Thomas Paine and the Land Question

Ella M. Murray

[Reprinted from Twentieth Century Magazine, September, 1910]

The life of the individual is measured in years, the life of the race in epochs, and though compared with the epoch the year is insignificant, and compared with the race the individual is a negligible quantity, yet it is by the insignificant year and through that negligible quantity the individual, that the epoch is forever marked and the forward impulse of the race finds expression. In a certain sense, it is immaterial when a man like Thomas Paine was born, for he belongs to no year and no age, but rather to all years and all ages. But the year in which such a man gives expression to a magnificent truth, unperceived by his predecessors and contemporaries alike, yet a truth which must have existed as a possible thing ever since there was conscious life - that year marks an epoch in the life of a race and is worthy the widest recognition. These are the years that we celebrate, however unconscious of the fact we may be.

One such year is especially noteworthy, that of 1795-96, when Paine wrote and published his little pamphlet, Agrarian Justice. Although less widely known than some of his other works, this little pamphlet, in breadth of conception, clearness of enunciation, fearlessness of demonstration and importance to the race, is unsurpassed by anything he or his predecessors or his contemporaries have given to the world. Indeed, I know of but one writer and seer since his time who has done so great a service to the world or has made clearer the principles Paine so early grasped.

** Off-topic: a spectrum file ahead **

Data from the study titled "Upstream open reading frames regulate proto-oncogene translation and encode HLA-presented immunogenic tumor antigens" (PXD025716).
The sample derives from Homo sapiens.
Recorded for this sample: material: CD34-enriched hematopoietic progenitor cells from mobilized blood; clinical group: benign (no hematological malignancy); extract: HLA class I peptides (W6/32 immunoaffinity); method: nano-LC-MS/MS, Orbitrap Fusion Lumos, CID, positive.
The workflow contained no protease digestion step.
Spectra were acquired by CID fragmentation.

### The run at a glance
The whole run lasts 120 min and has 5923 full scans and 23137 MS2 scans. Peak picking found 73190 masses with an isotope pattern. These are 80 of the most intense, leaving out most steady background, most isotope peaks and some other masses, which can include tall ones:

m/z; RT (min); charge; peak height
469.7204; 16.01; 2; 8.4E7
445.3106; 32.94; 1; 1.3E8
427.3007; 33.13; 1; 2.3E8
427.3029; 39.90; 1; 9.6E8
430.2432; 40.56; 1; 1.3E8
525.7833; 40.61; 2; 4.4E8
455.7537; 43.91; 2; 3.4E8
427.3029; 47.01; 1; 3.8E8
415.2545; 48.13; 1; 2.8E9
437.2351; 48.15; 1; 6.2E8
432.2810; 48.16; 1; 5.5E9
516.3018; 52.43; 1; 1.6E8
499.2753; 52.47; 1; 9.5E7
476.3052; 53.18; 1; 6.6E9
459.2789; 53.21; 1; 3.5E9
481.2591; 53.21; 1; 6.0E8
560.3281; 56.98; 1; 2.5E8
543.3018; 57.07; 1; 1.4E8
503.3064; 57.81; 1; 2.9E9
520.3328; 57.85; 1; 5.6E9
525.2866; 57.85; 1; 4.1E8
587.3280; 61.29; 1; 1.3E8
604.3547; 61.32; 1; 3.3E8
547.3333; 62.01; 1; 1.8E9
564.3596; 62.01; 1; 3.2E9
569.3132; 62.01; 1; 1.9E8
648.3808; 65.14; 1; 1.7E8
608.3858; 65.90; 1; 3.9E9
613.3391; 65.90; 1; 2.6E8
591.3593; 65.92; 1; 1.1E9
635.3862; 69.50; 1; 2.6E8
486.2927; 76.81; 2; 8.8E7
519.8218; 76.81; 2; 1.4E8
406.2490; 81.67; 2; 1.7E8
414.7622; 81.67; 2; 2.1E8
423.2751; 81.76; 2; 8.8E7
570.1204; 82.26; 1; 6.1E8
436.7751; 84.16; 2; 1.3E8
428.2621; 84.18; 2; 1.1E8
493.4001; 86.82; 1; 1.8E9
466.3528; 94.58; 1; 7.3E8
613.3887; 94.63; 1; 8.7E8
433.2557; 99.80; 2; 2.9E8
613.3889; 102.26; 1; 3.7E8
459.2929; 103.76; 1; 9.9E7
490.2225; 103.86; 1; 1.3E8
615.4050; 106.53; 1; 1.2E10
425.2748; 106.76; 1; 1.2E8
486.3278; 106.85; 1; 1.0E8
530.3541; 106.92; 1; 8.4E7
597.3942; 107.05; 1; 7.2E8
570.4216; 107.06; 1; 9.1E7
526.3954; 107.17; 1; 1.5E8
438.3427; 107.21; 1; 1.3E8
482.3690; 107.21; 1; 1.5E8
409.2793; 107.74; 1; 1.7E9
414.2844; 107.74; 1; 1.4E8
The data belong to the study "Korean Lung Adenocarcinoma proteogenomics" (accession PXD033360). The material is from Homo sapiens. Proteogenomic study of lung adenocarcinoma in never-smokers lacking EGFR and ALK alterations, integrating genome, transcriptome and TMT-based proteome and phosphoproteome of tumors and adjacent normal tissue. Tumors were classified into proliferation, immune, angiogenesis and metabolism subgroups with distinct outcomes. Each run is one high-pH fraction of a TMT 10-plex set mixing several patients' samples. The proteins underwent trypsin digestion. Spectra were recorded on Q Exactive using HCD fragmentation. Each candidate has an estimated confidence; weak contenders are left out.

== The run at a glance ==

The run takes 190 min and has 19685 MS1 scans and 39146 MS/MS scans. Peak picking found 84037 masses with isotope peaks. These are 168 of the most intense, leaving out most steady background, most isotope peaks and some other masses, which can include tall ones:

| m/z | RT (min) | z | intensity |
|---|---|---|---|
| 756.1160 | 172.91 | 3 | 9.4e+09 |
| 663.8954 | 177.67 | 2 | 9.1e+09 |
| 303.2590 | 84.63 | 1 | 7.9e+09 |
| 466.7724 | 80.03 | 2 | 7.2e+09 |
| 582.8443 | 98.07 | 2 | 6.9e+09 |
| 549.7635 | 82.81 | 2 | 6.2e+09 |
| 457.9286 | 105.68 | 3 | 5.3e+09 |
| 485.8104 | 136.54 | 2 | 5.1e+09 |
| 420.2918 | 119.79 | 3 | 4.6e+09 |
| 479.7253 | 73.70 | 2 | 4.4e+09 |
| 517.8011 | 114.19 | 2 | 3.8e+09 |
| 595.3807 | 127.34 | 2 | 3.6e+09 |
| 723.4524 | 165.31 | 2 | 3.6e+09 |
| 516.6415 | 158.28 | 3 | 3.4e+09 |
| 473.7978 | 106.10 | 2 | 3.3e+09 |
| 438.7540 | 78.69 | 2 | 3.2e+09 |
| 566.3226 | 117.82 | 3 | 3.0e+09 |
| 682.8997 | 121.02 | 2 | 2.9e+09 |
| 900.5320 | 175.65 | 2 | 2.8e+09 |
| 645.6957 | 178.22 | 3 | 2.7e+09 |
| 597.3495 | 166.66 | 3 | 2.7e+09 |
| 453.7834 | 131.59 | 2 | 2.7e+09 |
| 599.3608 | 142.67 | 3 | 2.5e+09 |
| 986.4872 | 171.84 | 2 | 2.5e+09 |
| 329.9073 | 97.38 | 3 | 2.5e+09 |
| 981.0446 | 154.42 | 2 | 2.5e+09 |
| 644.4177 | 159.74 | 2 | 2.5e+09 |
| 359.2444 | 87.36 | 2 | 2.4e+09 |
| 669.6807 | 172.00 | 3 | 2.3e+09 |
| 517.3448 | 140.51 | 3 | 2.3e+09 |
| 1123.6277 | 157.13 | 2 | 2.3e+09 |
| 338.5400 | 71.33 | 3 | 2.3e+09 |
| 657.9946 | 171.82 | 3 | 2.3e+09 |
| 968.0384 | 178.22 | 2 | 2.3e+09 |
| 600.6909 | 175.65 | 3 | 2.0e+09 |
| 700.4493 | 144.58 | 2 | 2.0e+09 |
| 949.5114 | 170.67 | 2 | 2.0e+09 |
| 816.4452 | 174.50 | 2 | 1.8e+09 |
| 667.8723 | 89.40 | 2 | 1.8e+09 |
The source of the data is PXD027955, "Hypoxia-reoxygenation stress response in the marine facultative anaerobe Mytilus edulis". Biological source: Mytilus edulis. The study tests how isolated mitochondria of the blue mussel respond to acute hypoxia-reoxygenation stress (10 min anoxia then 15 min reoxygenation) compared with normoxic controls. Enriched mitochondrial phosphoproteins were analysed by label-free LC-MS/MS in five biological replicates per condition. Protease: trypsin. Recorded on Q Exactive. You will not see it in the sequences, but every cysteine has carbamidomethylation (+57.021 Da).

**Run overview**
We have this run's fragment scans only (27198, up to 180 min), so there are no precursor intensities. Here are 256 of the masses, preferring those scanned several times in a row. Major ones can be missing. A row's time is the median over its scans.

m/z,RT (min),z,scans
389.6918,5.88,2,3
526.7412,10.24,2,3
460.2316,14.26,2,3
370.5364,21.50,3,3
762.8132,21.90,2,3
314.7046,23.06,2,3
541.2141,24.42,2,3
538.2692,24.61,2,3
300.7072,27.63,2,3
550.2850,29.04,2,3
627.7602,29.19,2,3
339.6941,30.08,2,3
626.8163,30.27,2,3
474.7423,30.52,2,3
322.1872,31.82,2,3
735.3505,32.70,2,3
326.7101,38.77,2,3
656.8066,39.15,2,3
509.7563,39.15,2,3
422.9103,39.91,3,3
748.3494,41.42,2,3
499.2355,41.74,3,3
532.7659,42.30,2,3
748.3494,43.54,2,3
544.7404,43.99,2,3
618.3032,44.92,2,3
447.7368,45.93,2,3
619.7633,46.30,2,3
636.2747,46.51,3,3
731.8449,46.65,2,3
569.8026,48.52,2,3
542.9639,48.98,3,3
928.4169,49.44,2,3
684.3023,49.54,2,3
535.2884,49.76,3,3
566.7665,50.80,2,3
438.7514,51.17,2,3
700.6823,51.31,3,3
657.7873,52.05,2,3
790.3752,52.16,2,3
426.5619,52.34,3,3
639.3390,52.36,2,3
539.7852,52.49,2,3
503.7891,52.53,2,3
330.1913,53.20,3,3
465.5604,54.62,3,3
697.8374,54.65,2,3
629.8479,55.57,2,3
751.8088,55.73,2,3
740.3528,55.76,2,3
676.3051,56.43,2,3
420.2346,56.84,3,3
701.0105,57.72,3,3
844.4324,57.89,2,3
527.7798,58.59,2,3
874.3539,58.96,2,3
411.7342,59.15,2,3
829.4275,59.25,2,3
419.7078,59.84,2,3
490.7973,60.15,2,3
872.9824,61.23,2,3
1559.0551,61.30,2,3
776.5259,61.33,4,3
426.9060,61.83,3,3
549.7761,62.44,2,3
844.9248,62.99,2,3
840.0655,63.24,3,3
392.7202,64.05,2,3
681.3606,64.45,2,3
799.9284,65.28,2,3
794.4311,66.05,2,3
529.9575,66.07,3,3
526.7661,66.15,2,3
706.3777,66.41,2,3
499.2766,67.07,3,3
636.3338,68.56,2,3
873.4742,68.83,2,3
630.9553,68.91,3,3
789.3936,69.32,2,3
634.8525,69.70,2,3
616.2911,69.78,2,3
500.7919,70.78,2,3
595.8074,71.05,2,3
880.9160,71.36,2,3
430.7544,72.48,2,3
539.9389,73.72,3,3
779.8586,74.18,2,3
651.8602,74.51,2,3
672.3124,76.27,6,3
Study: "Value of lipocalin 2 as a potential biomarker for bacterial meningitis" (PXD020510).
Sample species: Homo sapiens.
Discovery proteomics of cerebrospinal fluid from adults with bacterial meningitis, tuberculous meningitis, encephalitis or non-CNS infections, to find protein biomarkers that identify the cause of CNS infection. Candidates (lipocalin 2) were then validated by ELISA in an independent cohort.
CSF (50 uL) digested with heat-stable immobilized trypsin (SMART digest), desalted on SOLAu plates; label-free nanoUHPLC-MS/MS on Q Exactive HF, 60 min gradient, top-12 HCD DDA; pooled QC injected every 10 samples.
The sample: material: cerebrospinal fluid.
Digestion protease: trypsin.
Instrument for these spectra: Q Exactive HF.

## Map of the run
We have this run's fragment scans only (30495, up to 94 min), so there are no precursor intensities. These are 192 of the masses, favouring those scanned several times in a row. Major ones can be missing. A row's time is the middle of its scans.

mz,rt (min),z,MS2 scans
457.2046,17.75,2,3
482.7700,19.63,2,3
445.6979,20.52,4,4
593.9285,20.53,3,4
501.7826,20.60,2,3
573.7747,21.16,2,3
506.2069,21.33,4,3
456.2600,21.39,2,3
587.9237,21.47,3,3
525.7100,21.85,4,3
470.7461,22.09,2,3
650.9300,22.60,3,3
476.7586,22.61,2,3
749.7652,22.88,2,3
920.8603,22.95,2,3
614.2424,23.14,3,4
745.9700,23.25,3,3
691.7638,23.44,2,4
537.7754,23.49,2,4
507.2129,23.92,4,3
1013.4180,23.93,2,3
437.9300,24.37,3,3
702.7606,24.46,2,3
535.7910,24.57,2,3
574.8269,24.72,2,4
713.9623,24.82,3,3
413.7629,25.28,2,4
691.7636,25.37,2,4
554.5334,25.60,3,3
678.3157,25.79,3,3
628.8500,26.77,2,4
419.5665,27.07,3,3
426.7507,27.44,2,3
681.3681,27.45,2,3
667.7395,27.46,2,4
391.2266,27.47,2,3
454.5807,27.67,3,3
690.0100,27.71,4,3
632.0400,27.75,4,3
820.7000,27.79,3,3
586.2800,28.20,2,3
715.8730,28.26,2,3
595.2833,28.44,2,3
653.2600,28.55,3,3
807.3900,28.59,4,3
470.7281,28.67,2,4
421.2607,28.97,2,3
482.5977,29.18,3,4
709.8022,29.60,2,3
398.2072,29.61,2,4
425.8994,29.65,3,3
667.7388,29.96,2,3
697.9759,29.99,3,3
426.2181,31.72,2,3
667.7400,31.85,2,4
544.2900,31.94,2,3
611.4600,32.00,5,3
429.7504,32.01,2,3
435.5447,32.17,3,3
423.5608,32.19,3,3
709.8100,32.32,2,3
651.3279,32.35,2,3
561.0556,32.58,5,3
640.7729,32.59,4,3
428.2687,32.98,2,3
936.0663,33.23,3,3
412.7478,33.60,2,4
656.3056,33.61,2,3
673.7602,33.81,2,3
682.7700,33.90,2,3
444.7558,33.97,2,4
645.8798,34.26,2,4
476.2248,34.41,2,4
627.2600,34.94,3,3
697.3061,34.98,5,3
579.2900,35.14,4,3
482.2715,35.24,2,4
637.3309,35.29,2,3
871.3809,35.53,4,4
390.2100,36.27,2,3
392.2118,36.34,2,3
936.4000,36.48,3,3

So perverted are we even at this day that the average person confounds law and justice. When we speak of "justice" we have in mind something that man has done and incorporated into a law, but Paine made no such mistake. He clearly states that he is not considering "Agrarian Law," in his treatise, but "Agrarian Justice," and that the one is by no means the same as the other. While laws may express some phases of justice, they are more frequently enacted to establish permanently some privilege acquired by force or treachery, and they apply usually to ephemeral or changeable conditions or interests. Justice, on the other hand, is the unchanging, underlying, general principle, applicable alike to all ages, all races and all conditions, and it was the enunciation of such a general principle that Paine had in mind when he wrote Agrarian Justice.

Paine divides property into two kinds - "natural, which comes from the creator, such as earth, air, water -- and artificial, or acquired property, the invention of men. Equality in the latter is impossible; equality in the former is necessary. Every individual in the world is born therein with legitimate claims on a certain kind of property or its equivalent. …The condition of persons born after civilization should not be worse than that of those born before. …It is a position not to be controverted, that the earth in its natural, uncultivated state was, and ever would have continued to be, the common property of the human race. ...It is the value of improvement only, and not the earth itself, that is individual property. Every proprietor, therefore, of cultivated land, owes to the community a ground rent (I know no better term to express the idea) for the land which he holds."

Had Paine written no more than this little group of sentences which I have selected from Agrarian Justice and combined into a short paragraph, he would have established an undying claim to be counted one of the foremost philosophers and benefactors of the race.

A pioneer in any cause making for righteousness must put aside self. He must not only hold aloft the principles for which he pleads, but he must at the same time walk on his own heart with every forward step he takes. Truth accepts no half service. She claims all that a man hath. It may be said of Paine that he gave all.